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“Wha for Scotland's king and law Freedom's sword will strongly draw, Freeman stand, or freeman fa',

Caledonia ! on wi' me !

* BANNOCKBURN.

See note, page 63.

"By oppression's woes and pains! By your sons in servile chains! We will drain our dearest veins,

But they shall be - shall be free!

"Lay the proud usurpers low ! Tyrants fall in every foe!

Liberty's in every blow!

Forward! let us do or die!'

OF A' THE AIRTS THE WIND CAN BLAW.

OF a' the airts the wind can blaw,

I dearly like the west,

For there the bonnie lassie lives,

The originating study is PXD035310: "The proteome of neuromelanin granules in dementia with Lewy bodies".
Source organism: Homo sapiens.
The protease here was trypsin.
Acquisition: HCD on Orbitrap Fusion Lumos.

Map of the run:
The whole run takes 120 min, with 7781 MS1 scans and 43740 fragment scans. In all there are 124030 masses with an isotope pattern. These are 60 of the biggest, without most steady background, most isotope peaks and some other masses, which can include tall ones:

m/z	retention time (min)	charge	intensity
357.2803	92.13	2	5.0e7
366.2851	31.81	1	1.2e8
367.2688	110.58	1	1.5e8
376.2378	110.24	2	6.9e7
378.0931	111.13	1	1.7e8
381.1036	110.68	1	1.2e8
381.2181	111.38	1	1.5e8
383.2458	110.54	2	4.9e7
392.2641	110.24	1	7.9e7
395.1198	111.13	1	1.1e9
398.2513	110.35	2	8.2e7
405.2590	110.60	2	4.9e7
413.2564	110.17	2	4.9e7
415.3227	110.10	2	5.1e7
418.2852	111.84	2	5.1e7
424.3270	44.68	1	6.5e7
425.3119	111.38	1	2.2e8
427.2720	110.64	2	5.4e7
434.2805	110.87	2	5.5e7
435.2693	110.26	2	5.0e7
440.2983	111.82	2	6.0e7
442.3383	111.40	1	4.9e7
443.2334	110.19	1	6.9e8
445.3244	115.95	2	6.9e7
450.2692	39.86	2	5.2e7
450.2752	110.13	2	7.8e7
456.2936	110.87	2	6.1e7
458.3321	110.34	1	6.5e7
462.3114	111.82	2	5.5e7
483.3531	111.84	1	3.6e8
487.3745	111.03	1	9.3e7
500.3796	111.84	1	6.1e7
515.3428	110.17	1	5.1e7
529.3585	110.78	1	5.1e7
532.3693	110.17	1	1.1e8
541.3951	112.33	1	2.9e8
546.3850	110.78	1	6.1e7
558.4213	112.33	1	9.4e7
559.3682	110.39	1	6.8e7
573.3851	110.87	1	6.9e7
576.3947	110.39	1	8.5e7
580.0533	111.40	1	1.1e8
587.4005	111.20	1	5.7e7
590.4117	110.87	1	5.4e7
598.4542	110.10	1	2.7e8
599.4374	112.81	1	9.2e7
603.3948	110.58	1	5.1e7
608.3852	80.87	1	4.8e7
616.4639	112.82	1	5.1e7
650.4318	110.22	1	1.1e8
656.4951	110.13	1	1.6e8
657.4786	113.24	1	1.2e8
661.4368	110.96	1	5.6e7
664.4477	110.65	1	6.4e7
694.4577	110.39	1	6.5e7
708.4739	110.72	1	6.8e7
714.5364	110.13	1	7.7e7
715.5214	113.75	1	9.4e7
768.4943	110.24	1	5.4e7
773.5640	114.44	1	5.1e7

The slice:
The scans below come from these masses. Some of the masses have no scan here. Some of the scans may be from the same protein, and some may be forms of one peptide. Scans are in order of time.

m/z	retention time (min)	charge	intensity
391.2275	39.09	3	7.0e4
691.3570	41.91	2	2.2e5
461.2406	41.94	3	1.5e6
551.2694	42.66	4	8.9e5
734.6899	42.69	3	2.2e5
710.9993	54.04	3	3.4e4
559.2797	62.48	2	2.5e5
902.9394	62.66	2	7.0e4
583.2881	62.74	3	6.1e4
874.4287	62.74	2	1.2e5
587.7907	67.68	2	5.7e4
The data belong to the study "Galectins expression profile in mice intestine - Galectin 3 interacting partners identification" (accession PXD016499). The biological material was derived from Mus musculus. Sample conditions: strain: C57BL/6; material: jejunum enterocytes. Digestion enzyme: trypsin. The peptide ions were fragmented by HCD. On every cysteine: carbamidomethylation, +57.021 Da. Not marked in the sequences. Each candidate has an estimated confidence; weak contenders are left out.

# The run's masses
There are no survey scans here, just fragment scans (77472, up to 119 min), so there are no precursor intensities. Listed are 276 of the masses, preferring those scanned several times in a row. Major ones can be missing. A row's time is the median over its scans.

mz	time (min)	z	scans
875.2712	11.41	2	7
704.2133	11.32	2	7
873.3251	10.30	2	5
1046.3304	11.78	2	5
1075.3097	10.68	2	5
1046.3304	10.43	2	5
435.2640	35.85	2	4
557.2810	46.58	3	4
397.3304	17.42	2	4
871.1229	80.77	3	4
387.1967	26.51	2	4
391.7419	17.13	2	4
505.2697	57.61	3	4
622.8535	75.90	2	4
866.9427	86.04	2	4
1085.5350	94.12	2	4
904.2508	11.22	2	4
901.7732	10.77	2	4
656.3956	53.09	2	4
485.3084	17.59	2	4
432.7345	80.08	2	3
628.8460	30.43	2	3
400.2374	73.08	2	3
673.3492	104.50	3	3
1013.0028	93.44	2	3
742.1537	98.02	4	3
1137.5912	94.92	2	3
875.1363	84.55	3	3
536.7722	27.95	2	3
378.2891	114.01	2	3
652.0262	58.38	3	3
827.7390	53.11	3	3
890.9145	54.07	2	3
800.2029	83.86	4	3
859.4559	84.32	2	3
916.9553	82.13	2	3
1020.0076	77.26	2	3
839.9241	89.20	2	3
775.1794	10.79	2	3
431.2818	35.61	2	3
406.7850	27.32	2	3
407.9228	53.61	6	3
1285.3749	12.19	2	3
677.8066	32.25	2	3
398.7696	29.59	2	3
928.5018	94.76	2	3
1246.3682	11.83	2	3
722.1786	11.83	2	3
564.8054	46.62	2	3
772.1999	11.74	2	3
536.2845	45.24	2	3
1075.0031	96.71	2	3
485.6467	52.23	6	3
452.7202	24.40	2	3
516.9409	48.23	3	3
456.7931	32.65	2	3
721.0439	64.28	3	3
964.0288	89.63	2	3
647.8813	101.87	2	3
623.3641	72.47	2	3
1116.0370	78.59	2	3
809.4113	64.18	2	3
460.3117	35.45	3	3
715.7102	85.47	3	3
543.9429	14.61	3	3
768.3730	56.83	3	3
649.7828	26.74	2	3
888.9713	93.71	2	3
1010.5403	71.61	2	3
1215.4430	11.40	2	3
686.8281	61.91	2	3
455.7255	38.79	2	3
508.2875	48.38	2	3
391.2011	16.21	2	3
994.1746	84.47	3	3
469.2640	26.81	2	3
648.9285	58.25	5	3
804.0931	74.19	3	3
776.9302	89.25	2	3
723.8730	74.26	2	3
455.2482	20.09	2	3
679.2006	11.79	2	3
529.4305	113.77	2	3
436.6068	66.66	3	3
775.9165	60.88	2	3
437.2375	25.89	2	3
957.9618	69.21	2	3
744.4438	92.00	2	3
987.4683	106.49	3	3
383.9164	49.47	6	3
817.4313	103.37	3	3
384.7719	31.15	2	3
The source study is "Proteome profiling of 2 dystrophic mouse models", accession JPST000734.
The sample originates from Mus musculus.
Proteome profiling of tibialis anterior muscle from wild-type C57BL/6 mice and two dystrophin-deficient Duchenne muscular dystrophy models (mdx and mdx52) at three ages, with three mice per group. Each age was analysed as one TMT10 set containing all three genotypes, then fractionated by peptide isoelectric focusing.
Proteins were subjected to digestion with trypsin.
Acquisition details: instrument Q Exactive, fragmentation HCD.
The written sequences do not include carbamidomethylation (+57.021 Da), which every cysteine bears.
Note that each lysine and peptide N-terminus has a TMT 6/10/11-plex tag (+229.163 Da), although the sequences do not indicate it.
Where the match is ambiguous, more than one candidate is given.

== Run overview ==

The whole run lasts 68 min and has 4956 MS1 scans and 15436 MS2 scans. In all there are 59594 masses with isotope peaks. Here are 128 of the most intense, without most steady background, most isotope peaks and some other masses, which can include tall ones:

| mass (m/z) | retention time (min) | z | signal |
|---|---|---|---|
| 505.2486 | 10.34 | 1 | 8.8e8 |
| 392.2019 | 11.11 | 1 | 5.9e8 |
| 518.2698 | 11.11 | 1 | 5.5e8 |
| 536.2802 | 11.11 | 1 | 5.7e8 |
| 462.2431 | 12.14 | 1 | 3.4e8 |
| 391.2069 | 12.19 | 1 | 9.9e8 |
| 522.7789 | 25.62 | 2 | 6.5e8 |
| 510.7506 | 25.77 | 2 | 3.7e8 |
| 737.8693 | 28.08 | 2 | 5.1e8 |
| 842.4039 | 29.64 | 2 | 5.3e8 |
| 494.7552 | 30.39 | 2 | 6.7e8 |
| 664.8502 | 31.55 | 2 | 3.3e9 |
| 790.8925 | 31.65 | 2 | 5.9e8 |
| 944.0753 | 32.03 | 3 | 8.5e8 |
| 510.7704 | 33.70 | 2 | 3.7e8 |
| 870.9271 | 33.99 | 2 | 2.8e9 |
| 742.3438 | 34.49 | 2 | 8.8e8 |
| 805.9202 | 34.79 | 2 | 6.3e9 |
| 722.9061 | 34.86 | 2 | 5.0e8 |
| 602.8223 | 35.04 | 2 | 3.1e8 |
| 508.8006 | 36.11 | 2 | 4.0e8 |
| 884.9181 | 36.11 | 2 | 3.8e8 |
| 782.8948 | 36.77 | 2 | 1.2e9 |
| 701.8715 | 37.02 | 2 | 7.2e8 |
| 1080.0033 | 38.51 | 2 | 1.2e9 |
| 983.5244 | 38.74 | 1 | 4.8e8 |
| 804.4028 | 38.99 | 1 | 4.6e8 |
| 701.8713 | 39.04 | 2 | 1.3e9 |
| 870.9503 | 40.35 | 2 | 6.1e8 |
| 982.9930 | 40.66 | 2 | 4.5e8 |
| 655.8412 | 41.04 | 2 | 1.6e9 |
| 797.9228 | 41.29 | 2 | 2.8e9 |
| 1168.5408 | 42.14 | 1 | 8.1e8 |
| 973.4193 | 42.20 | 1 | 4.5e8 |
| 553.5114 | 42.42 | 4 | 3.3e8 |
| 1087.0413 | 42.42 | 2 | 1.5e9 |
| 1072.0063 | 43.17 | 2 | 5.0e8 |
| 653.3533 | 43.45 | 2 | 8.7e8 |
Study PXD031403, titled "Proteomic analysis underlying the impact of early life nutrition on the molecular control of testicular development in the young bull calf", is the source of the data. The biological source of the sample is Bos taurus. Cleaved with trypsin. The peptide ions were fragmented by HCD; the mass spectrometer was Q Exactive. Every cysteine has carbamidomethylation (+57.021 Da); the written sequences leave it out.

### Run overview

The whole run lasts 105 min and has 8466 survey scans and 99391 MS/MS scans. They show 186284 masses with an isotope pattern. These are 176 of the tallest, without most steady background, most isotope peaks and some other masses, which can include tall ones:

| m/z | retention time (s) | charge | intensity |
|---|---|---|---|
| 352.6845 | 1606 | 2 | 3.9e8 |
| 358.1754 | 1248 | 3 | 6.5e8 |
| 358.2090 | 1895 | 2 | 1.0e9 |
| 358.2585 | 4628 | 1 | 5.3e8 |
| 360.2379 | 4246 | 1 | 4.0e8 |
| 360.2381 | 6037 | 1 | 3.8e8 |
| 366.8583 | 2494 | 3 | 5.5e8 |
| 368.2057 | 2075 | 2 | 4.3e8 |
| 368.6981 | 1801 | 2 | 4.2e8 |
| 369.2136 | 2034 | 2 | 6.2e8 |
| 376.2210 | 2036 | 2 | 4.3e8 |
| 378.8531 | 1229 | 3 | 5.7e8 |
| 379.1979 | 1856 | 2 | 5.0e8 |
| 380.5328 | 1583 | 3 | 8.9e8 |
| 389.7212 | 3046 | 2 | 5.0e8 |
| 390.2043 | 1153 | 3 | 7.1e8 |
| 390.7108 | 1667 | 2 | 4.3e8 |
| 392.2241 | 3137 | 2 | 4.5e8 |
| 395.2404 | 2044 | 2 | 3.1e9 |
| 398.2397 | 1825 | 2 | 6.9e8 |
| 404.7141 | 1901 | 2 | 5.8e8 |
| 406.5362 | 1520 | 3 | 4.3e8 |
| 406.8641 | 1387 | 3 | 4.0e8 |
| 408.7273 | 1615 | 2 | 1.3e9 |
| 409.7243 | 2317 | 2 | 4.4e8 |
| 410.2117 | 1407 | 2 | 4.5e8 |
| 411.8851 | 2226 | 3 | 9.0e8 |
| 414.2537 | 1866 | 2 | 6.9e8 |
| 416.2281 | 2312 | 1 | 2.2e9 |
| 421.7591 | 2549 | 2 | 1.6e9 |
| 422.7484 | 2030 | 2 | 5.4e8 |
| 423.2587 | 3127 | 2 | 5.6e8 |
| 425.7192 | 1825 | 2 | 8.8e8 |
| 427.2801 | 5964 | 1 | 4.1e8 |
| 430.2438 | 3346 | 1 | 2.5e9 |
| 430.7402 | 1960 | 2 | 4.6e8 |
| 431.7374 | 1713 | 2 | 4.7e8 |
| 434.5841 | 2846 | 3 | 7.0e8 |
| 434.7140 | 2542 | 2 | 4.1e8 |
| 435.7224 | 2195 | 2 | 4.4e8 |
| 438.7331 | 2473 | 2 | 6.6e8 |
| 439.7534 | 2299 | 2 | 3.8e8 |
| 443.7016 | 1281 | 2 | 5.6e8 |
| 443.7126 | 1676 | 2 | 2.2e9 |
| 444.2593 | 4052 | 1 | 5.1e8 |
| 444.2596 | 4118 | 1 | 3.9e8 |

The lassie I lo'e best :

Though wild woods grow, and rivers row, And mony a hill between ;

Baith day and night, my fancy's flight

Is ever wi' my Jean.

I see her in the dewy flowers,
I see her sweet and fair:

I hear her in the tunefu' birds,
I hear her charm the air:

There's not a bonnie flower that springs,

By fountain, shaw, or green; There's not a bonnie bird that sings, But minds me o' my Jean.

BUT pleasures are like poppies spread, You seize the flower, its bloom is shed; Or like the snowflake in the river,

A moment white, - then melts forever; Or like the borealis race,

That flit ere you can point their place ;
Or like the rainbow's lovely form
Evanishing amid the storm.

WORDSWORTH.

1770-1850.